DID you know that a biblical character once decided to visit Colchester (or Camulodunum, as it was then known)?

He was the Roman Emperor Claudius, mentioned twice in the Bible book of Acts in chapter 11:28 and chapter 18:2, who in AD 43 launched a massive assault with four legions on Britain.

This, of course, is just one of our many claims to fame. I mean how many places do you know that can claim a biblical character has actually visited their town or city?

One of our other claims, of course, relates to the fact Colchester is ‘Britain’s Oldest Recorded Town’ and, more latterly, also dubbed ‘Britain’s First City’.

So we might ask what justification do we have in support of this claim?

Well everything hinges on one particular word and this is ‘recorded’ and for something to be recorded, we would normally expect it to be written down somewhere.

Of course, we could include words such as those written on coins and tombstones and the like, but it’s fair to say most people would expect to find something written in a book or something similar.

And if we were to concentrate on the ancient writings themselves, the first-ever mention of a town or city in Britain was that made by Pliny the Elder in his Natural History (AD 77), where he clearly mentions the British town of Camulodunum (modern Colchester).

So we are certainly on firm ground here and, as regards the claim that we are also ‘Britain’s First City’, as described on several new road signs on the approaches to Colchester, this is also a reasonable claim because Colchester was the first Roman city or town in Britain.

Although at the time it was described as a Colonia (Colonia Claudia Victricensis – Colony of Claudius’ Victory), which meant it was basically an extension of Rome and would have been mainly inhabited by retired veterans of the Roman army and their families.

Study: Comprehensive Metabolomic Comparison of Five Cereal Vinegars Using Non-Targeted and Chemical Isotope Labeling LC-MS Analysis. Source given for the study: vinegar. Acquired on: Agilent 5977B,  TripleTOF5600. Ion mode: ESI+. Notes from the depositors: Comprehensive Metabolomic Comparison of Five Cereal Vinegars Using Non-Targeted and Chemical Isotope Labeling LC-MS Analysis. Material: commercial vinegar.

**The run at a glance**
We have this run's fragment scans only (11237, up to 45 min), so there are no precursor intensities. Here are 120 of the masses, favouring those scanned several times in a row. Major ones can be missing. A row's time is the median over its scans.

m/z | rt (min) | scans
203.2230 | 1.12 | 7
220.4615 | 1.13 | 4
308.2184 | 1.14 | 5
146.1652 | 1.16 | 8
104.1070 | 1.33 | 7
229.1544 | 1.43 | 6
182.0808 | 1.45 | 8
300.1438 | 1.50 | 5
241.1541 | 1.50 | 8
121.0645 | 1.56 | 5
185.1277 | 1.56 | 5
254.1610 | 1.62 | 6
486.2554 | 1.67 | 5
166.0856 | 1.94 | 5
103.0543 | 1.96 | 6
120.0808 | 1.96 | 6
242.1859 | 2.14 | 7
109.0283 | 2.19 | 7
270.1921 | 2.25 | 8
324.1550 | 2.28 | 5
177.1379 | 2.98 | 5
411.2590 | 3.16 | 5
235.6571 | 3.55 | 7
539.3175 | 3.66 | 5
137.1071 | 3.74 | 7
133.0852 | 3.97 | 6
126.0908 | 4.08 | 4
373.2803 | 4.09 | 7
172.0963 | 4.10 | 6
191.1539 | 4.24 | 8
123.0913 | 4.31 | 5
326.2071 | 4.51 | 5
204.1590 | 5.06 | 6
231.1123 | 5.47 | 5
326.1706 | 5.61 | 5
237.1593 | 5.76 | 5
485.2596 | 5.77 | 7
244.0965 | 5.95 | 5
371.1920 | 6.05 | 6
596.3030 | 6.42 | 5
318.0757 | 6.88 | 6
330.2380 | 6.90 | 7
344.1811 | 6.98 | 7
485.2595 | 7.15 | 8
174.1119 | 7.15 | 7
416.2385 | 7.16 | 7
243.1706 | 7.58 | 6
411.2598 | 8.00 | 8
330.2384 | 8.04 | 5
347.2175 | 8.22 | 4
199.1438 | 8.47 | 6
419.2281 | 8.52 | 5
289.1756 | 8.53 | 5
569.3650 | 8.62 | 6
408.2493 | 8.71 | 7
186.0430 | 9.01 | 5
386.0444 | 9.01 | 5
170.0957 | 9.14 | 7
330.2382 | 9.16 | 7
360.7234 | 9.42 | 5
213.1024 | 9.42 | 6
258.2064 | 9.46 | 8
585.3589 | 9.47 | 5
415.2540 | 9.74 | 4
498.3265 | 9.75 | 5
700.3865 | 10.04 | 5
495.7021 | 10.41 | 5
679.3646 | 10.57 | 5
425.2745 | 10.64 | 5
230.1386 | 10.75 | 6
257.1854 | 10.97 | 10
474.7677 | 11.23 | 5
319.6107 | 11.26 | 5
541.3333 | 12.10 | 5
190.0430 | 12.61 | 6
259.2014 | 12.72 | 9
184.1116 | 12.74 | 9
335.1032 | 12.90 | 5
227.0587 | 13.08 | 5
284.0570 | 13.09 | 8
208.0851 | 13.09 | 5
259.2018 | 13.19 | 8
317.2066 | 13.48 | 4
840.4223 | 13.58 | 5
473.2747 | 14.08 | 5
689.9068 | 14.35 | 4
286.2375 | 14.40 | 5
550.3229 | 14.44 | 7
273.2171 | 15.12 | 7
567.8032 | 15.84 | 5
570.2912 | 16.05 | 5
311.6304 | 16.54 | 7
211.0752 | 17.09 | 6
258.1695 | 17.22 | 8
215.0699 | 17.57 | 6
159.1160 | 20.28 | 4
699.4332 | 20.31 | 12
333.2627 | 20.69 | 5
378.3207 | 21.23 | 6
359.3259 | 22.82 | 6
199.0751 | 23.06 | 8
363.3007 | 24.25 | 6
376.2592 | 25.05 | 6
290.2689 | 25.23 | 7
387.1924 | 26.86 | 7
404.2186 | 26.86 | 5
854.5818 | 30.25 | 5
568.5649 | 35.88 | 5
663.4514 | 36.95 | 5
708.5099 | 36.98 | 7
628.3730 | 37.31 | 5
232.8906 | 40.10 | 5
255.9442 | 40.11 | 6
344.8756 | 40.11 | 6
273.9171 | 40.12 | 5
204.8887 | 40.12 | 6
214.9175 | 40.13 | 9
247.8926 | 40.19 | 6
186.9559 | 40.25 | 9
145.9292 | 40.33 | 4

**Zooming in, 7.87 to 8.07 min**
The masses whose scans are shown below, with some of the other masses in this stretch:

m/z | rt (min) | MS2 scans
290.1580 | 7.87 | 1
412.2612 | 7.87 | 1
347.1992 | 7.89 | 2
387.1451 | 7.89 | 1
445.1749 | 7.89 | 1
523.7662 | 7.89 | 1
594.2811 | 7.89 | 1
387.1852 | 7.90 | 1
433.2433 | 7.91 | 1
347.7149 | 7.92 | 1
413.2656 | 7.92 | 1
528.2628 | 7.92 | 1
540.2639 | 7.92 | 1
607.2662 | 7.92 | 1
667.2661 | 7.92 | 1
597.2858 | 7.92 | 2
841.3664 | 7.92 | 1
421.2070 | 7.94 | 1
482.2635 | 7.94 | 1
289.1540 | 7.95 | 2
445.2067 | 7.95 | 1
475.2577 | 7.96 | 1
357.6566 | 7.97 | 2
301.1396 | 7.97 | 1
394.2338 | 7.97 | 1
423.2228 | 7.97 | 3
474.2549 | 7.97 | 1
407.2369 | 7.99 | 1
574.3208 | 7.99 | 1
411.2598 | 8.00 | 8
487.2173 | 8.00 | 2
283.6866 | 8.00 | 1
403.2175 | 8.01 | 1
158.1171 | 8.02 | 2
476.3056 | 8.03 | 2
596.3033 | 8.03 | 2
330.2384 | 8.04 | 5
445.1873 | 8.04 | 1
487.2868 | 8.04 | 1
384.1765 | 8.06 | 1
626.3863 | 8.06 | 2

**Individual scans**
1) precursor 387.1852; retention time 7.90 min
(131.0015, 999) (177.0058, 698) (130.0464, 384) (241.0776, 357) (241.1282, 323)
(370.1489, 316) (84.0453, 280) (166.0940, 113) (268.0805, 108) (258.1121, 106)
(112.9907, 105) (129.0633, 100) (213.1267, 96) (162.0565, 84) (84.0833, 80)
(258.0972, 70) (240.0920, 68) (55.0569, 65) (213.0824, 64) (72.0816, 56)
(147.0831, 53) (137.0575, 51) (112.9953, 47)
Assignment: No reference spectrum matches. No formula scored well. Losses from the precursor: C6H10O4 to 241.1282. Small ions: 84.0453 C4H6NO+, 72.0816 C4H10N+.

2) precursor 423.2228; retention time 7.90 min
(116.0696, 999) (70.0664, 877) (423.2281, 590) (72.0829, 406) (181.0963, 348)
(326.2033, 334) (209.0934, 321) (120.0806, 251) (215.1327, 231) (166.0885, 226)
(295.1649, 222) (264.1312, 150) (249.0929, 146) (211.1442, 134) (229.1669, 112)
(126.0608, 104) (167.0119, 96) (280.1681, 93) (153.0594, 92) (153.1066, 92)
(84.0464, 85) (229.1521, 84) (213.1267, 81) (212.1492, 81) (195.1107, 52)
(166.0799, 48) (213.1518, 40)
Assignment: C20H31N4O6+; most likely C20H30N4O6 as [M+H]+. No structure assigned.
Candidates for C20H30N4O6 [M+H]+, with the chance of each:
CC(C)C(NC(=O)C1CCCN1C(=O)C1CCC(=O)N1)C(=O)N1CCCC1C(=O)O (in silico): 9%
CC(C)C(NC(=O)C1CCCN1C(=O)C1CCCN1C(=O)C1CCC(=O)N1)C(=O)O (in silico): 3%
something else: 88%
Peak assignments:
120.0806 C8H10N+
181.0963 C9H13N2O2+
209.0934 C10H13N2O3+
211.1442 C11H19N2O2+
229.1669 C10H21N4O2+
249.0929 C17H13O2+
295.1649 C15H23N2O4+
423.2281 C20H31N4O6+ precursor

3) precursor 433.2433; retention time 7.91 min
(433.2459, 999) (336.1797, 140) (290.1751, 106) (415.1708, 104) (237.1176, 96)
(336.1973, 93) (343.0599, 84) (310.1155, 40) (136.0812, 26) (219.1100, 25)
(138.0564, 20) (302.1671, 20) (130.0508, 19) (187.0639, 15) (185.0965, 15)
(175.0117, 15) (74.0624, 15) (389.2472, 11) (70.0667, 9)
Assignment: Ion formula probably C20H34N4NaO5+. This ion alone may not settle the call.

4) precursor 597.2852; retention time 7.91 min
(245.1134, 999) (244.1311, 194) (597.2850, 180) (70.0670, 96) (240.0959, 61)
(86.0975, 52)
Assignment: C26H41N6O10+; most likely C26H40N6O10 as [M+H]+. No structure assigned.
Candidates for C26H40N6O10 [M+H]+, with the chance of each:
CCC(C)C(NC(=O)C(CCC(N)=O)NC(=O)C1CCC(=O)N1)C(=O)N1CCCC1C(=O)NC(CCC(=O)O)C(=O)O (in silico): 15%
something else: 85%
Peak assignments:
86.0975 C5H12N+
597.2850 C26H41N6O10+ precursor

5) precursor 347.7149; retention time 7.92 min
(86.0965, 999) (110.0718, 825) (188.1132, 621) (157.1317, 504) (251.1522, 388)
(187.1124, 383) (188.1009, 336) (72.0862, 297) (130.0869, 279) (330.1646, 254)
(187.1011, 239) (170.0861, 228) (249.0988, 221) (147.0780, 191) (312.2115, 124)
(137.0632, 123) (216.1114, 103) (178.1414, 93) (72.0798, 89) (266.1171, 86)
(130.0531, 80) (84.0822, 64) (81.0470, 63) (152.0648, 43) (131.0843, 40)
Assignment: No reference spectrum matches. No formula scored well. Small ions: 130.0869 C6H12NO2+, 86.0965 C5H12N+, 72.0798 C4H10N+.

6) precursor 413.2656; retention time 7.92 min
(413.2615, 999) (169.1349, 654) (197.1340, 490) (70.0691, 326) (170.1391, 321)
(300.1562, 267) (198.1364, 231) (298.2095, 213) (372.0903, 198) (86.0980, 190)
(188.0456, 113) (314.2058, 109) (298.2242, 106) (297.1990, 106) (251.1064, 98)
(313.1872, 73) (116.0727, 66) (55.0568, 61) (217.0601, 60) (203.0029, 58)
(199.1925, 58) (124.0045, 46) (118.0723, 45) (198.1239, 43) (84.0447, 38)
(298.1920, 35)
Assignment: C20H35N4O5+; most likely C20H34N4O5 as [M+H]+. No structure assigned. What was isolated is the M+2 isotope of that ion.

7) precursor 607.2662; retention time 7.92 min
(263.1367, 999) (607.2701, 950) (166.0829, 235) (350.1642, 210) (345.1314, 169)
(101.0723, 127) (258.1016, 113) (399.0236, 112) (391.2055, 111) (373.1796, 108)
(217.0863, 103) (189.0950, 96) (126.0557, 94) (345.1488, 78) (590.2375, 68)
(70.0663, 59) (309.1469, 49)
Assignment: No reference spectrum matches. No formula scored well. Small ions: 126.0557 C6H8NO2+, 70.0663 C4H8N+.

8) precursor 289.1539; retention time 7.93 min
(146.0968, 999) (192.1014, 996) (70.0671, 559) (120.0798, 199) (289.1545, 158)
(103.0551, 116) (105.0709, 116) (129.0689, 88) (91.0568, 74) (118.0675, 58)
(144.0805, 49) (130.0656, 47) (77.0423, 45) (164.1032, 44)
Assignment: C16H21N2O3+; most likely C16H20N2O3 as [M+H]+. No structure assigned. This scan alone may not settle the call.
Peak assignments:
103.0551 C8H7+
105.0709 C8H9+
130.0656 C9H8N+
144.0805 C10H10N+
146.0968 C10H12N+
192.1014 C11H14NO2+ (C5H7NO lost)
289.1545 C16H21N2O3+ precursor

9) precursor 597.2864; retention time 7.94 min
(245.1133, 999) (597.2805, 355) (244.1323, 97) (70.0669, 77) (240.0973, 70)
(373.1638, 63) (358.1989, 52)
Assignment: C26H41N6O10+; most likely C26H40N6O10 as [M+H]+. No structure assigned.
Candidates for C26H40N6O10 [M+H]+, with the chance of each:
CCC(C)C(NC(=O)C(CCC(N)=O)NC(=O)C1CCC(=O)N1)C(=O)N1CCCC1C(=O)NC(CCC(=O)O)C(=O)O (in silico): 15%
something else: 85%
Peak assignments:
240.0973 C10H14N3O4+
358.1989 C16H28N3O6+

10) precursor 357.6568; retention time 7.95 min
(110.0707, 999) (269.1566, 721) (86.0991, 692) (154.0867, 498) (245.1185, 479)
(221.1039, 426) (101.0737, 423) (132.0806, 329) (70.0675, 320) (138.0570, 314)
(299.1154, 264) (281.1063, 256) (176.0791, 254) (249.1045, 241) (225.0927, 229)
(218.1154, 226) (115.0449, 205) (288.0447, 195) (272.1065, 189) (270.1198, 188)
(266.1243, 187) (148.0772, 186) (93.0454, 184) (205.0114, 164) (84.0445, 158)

After building the first Legionary Fortress in Britain on the site of our modern town centre in around AD 43, within just a few years the Romans had decided to convert it for civilian use (hence Colonia Claudia Victricensis), with the erection of civilian buildings including a theatre, bath house and various other amenities.

Around AD 54, following the death of the Emperor Claudius, a great temple was also erected to facilitate the worship of this newly-acclaimed Roman god.

Amazingly, and yet another claim to fame for the town, is that the Temple of Claudius would almost certainly have been the very first large stone and mortar building ever constructed in Britain and, as many will know, parts of the foundations of the temple still survive beneath Colchester Castle.

However, the good times were not to last for the records reveal that only a few years after the temple was completed it was destroyed, along with the rest of the Roman town, by the marauding army of the Iceni queen Boudica.

Boudica’s husband, King Prasutagus, had forged an alliance state with Rome following the invasion and had willed that in the event of his death half of his wealth and estates would go to the Emperor, while the other half would go to his two daughters.

But when the king died in AD 60, the Romans reneged on these agreements and took everything for themselves. They even had his wife, Boudica, flogged and his two daughters were raped. This terrible act of betrayal sparked off what became known as the Boudican Revolt, resulting in the total destruction of Colchester by fire, along with London and St Albans.

Even today, nearly 2,000 years after the event, clear evidence of this major inferno is still clearly visible for archaeologists when excavating down to the Roman levels in the modern town. In fact, the burnt layers resulting from the devastating Boudican fire have been discovered in virtually every major excavation in the town over the last few decades, suggesting that Boudica’s rampaging army embarked upon a systematic destruction of every single building with the purpose of obliterating the Roman presence once and for all.

If you would like to find out more about this exciting period in our town’s history, including learning about one of the most remarkable archaeological discoveries from the Boudican period in recent years, why not view the free online video presentation – Colchester: the Roman Conquest & Boudica’s Revenge.

This is part of a free programme of short online courses currently being offered by Adult Community Learning Essex. The courses last for up to an hour in length and cover a range of subjects to suit all tastes. Other titles include The Secret Life of a Tree, Floristry Bunches to Bouquets and Life of Florence Nightingale.

For more information visit